“He was thinking about invading Iraq in 1999,” said author and journalist Mickey Herskowitz. “It was on his mind. He said to me: ‘One of the keys to being seen as a great leader is to be seen as a commander-in-chief.’ And he said, ‘My father had all this political capital built up when he drove the Iraqis out of Kuwait and he wasted it.’ He said, ‘If I have a chance to invade….if I had that much capital, I’m not going to waste it. I’m going to get everything passed that I want to get passed and I’m going to have a successful presidency.”

In December 1999, some six months after his talks with Herskowitz, Bush surprised veteran political chroniclers, including the Boston Globe’s David Nyhan, with his blunt pronouncements about Saddam at a six-way New Hampshire primary event that got little notice: “It was a gaffe-free evening for the rookie front-runner, till he was asked about Saddam’s weapons stash,” wrote Nyhan. ‘I’d take ’em out,’ [Bush] grinned cavalierly, ‘take out the weapons of mass destruction…I’m surprised he’s still there,” said Bush of the despot who remains in power after losing the Gulf War to Bush Jr.’s father…It remains to be seen if that offhand declaration of war was just Texas talk, a sort of locker room braggadocio, or whether it was Bush’s first big clinker. ”
If, perhaps, as a candidate in 2000, Mr. Nader had actually paid attention to foreign policy, and, for that matter, to what his opponents were saying about foreign policy, it might have occurred to him that George W. Bush was a dangerous fellow; that even if Mr. Gore was in the hip pocket of Wall Street to the same extent as Mr. Bush, one of them was far more likely to go to war in Iraq than the other. And that, as it turns out, was not an insignificant difference between the two.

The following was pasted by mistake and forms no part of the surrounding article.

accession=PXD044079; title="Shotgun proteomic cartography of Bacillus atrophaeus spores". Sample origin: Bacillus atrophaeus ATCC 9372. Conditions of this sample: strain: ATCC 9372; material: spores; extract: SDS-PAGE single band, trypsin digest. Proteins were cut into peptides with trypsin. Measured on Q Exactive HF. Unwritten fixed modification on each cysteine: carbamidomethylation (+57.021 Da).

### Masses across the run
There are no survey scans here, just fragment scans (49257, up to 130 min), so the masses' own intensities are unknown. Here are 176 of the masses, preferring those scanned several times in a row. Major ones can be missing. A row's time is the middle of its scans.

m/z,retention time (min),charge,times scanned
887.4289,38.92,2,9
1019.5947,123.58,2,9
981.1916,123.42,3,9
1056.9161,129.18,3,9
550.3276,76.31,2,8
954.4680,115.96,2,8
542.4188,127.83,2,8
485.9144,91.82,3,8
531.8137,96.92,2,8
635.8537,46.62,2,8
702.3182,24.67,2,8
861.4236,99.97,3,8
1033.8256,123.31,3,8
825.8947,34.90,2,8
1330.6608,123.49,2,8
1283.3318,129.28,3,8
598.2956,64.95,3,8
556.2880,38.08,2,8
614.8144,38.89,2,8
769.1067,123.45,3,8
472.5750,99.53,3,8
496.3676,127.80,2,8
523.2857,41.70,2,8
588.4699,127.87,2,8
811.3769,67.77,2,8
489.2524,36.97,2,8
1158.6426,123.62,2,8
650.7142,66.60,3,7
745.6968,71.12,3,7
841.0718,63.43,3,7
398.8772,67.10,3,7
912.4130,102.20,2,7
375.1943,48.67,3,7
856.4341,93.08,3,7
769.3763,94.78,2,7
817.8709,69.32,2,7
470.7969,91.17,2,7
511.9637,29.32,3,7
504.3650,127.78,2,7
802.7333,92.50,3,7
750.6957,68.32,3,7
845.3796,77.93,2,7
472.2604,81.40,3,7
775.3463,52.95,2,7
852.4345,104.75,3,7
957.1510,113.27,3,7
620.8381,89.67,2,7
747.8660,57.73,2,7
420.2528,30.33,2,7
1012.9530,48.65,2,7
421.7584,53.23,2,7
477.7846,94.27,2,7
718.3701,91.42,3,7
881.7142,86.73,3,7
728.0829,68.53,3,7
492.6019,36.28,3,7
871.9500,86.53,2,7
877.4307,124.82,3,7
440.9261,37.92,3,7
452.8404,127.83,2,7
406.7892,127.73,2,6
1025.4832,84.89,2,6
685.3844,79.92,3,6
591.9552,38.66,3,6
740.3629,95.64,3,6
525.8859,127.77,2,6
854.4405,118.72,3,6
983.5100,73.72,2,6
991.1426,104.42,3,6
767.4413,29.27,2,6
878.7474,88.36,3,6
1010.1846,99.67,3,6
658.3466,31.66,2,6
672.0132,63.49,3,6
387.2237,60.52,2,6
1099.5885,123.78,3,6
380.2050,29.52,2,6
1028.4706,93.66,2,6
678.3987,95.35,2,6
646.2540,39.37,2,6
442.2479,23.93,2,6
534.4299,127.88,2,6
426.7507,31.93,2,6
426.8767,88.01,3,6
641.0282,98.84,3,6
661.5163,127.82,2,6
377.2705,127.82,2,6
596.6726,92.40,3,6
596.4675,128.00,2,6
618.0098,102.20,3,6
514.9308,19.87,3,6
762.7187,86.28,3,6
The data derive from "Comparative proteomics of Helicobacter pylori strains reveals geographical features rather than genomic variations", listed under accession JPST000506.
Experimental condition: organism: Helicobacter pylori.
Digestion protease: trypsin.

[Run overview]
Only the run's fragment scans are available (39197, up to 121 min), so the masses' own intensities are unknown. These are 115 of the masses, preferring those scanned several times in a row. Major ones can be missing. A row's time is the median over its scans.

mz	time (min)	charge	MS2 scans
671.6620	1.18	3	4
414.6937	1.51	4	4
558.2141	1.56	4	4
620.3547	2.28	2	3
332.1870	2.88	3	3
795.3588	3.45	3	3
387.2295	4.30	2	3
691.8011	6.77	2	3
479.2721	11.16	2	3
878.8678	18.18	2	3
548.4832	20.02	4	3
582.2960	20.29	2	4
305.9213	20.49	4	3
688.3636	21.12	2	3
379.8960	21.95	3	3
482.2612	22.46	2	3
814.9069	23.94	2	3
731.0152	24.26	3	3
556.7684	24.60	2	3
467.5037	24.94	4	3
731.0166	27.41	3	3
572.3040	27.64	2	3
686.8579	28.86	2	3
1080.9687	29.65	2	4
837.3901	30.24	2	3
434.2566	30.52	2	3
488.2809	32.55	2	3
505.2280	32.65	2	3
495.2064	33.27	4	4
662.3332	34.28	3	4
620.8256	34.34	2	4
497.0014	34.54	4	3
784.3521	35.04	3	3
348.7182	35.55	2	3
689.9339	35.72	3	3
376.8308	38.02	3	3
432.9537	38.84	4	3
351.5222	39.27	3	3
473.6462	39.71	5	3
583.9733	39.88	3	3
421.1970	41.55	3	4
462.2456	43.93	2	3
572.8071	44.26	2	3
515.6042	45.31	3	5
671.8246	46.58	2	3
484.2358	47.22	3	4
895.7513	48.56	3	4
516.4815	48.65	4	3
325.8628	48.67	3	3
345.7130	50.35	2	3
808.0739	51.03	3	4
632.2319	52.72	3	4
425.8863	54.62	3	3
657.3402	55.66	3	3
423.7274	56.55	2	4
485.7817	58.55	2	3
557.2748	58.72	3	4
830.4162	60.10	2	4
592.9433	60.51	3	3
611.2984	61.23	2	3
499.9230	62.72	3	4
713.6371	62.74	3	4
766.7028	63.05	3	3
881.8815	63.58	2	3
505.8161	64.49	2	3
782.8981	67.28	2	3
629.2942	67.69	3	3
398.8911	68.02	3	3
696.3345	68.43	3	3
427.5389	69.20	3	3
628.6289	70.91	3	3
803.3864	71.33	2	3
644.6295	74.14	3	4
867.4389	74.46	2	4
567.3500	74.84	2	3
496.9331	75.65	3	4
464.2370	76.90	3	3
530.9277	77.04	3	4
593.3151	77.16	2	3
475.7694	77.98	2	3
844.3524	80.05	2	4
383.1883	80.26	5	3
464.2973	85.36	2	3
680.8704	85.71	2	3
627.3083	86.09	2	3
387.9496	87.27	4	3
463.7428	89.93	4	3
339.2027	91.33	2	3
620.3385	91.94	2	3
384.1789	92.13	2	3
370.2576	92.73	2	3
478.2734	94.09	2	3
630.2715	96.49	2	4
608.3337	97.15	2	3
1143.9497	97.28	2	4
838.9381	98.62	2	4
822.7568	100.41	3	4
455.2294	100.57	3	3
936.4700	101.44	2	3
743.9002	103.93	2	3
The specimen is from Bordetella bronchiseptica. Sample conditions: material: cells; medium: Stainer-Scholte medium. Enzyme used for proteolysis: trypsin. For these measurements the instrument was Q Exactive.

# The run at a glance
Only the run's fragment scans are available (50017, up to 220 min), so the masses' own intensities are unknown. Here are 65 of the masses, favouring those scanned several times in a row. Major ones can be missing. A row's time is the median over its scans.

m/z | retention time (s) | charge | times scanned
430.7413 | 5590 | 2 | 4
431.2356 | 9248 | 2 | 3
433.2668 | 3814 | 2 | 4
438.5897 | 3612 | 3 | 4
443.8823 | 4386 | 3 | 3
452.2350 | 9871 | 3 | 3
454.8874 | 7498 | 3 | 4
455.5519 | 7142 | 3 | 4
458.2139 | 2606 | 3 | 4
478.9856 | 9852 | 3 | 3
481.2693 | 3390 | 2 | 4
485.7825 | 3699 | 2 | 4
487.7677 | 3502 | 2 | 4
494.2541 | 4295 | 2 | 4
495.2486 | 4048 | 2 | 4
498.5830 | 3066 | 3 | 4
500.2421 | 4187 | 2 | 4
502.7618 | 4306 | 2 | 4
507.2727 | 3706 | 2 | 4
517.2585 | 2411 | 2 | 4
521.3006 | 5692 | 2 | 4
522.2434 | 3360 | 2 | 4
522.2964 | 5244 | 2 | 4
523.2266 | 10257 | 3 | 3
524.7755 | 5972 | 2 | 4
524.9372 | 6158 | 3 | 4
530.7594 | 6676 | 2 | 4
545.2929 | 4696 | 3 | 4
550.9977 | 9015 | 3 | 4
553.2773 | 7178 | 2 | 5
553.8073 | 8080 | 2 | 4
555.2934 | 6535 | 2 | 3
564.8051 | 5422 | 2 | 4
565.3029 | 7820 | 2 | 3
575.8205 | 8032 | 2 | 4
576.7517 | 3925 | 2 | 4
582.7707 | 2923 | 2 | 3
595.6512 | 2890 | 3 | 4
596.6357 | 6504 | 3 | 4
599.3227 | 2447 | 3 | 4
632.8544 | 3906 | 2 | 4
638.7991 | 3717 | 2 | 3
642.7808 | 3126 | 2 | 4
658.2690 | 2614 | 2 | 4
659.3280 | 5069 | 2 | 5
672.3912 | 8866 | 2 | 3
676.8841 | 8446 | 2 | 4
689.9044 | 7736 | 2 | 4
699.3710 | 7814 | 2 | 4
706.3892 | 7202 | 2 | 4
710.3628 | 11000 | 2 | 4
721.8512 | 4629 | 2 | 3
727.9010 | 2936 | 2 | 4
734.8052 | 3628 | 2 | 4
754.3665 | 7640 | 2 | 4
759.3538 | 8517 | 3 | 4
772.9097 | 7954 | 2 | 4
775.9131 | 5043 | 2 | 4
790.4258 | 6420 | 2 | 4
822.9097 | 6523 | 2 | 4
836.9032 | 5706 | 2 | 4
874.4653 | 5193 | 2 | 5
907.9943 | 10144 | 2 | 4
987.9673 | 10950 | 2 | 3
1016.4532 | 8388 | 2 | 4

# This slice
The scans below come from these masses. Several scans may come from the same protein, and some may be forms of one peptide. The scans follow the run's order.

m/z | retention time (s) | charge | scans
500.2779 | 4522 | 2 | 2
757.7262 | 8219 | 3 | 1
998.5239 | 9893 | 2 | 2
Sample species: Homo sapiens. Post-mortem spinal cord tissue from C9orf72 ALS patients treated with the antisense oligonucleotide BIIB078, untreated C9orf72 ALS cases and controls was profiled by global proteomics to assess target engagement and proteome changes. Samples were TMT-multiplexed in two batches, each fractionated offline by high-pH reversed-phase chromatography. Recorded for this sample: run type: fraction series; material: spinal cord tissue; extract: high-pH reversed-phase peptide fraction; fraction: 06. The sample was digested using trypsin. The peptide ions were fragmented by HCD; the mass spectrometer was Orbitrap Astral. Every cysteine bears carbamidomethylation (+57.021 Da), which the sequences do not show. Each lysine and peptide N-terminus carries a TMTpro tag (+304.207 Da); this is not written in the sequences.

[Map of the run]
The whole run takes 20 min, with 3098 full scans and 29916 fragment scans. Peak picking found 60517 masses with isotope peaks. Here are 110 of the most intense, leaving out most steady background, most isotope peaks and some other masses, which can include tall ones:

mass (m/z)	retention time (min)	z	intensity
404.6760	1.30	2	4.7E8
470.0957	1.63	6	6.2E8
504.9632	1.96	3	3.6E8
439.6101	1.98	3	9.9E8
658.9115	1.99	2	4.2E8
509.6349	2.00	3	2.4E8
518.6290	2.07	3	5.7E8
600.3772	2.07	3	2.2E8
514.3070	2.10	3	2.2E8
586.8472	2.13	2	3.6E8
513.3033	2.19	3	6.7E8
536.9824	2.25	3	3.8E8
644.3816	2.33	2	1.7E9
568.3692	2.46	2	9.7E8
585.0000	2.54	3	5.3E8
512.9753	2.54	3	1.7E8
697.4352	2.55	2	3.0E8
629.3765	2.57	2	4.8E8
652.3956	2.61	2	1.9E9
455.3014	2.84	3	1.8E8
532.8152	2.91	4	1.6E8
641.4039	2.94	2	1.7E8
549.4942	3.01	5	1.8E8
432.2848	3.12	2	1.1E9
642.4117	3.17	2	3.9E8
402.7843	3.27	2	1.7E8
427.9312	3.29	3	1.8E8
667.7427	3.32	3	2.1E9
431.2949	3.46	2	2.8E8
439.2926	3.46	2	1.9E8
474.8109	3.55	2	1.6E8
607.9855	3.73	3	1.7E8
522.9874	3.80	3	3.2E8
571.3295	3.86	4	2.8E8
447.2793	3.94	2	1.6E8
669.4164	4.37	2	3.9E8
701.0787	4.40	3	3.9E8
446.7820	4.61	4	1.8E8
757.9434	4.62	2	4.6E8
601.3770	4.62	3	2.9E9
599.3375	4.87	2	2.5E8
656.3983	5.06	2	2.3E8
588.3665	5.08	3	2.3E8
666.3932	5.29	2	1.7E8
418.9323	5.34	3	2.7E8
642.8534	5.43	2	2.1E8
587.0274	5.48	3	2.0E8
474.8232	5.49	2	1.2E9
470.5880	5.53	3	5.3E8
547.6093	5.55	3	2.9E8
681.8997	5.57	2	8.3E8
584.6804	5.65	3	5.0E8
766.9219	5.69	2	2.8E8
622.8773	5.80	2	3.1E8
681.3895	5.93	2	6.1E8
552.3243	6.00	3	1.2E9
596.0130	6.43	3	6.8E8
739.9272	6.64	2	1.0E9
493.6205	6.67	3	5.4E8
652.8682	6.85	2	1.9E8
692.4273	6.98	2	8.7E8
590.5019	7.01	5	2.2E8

In any event, I suspect the victims of Bush’s invasion would’ve been far less blasé than Mr. Nader when it came to U.S. foreign policy in the region. But we’ll never know, will we?
None of this is meant to be an endorsement of Pres. Obama’s actions in the so-called “war on terror.” I’ve made my opposition to those policies clear, and I’ll repeat it here: The very idea of a “war on terror” is nonsensical; it does more harm than good, and we should put an immediate end to it. Full stop.
But when Ralph Nader starts tossing around phrases like “war criminal” just a few weeks before a presidential election, I’ll be damned if I’m going to give him the time of day. Because the truth is, he bears a fair amount of responsibility for why we’re in this mess in the first place.

3 comments:

  1. I always admired Ralph Nader, but I still haven't forgiven him for his outlandish egotism of the 2000 campaign. Now, no one really listens much to Uncle Ralph's rantings. He and Clint Eastwood can spend the rest of their days shouting at empty chairs.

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  2. In your vote totals analysis you forget to calculate in the fact that many people who came out to vote for Nader, came to do just that and would not have vote otherwise. You also forget about the many thousands of votes that did not get counted for Gore because of voter suppression. And then worse than that you forget that not one democratic senator would stand up for those voters disenfranchised in Florida. You did see the beginning of Fahrenheit 9/11, right?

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  3. Ralph Nader had some good ideas, about fifty years ago. Since then his schtick has been to wail about corporatist misdeeds--most of us are quite well aware of them, the rest simply don't care--and allow his besotted acolytes to establish a cult of personality. He's a poor man's Ron Paul.

    I said then and will repeat now, that when George W. Bush said, shortly after being selected by the SCotUS to be the PotUS, that what went on between Israel and the Palestinians (or anyone else in the mideast) was not our affair, that the attacks of Sept. 11, 2001 became inevitable--if not in that form, then some other.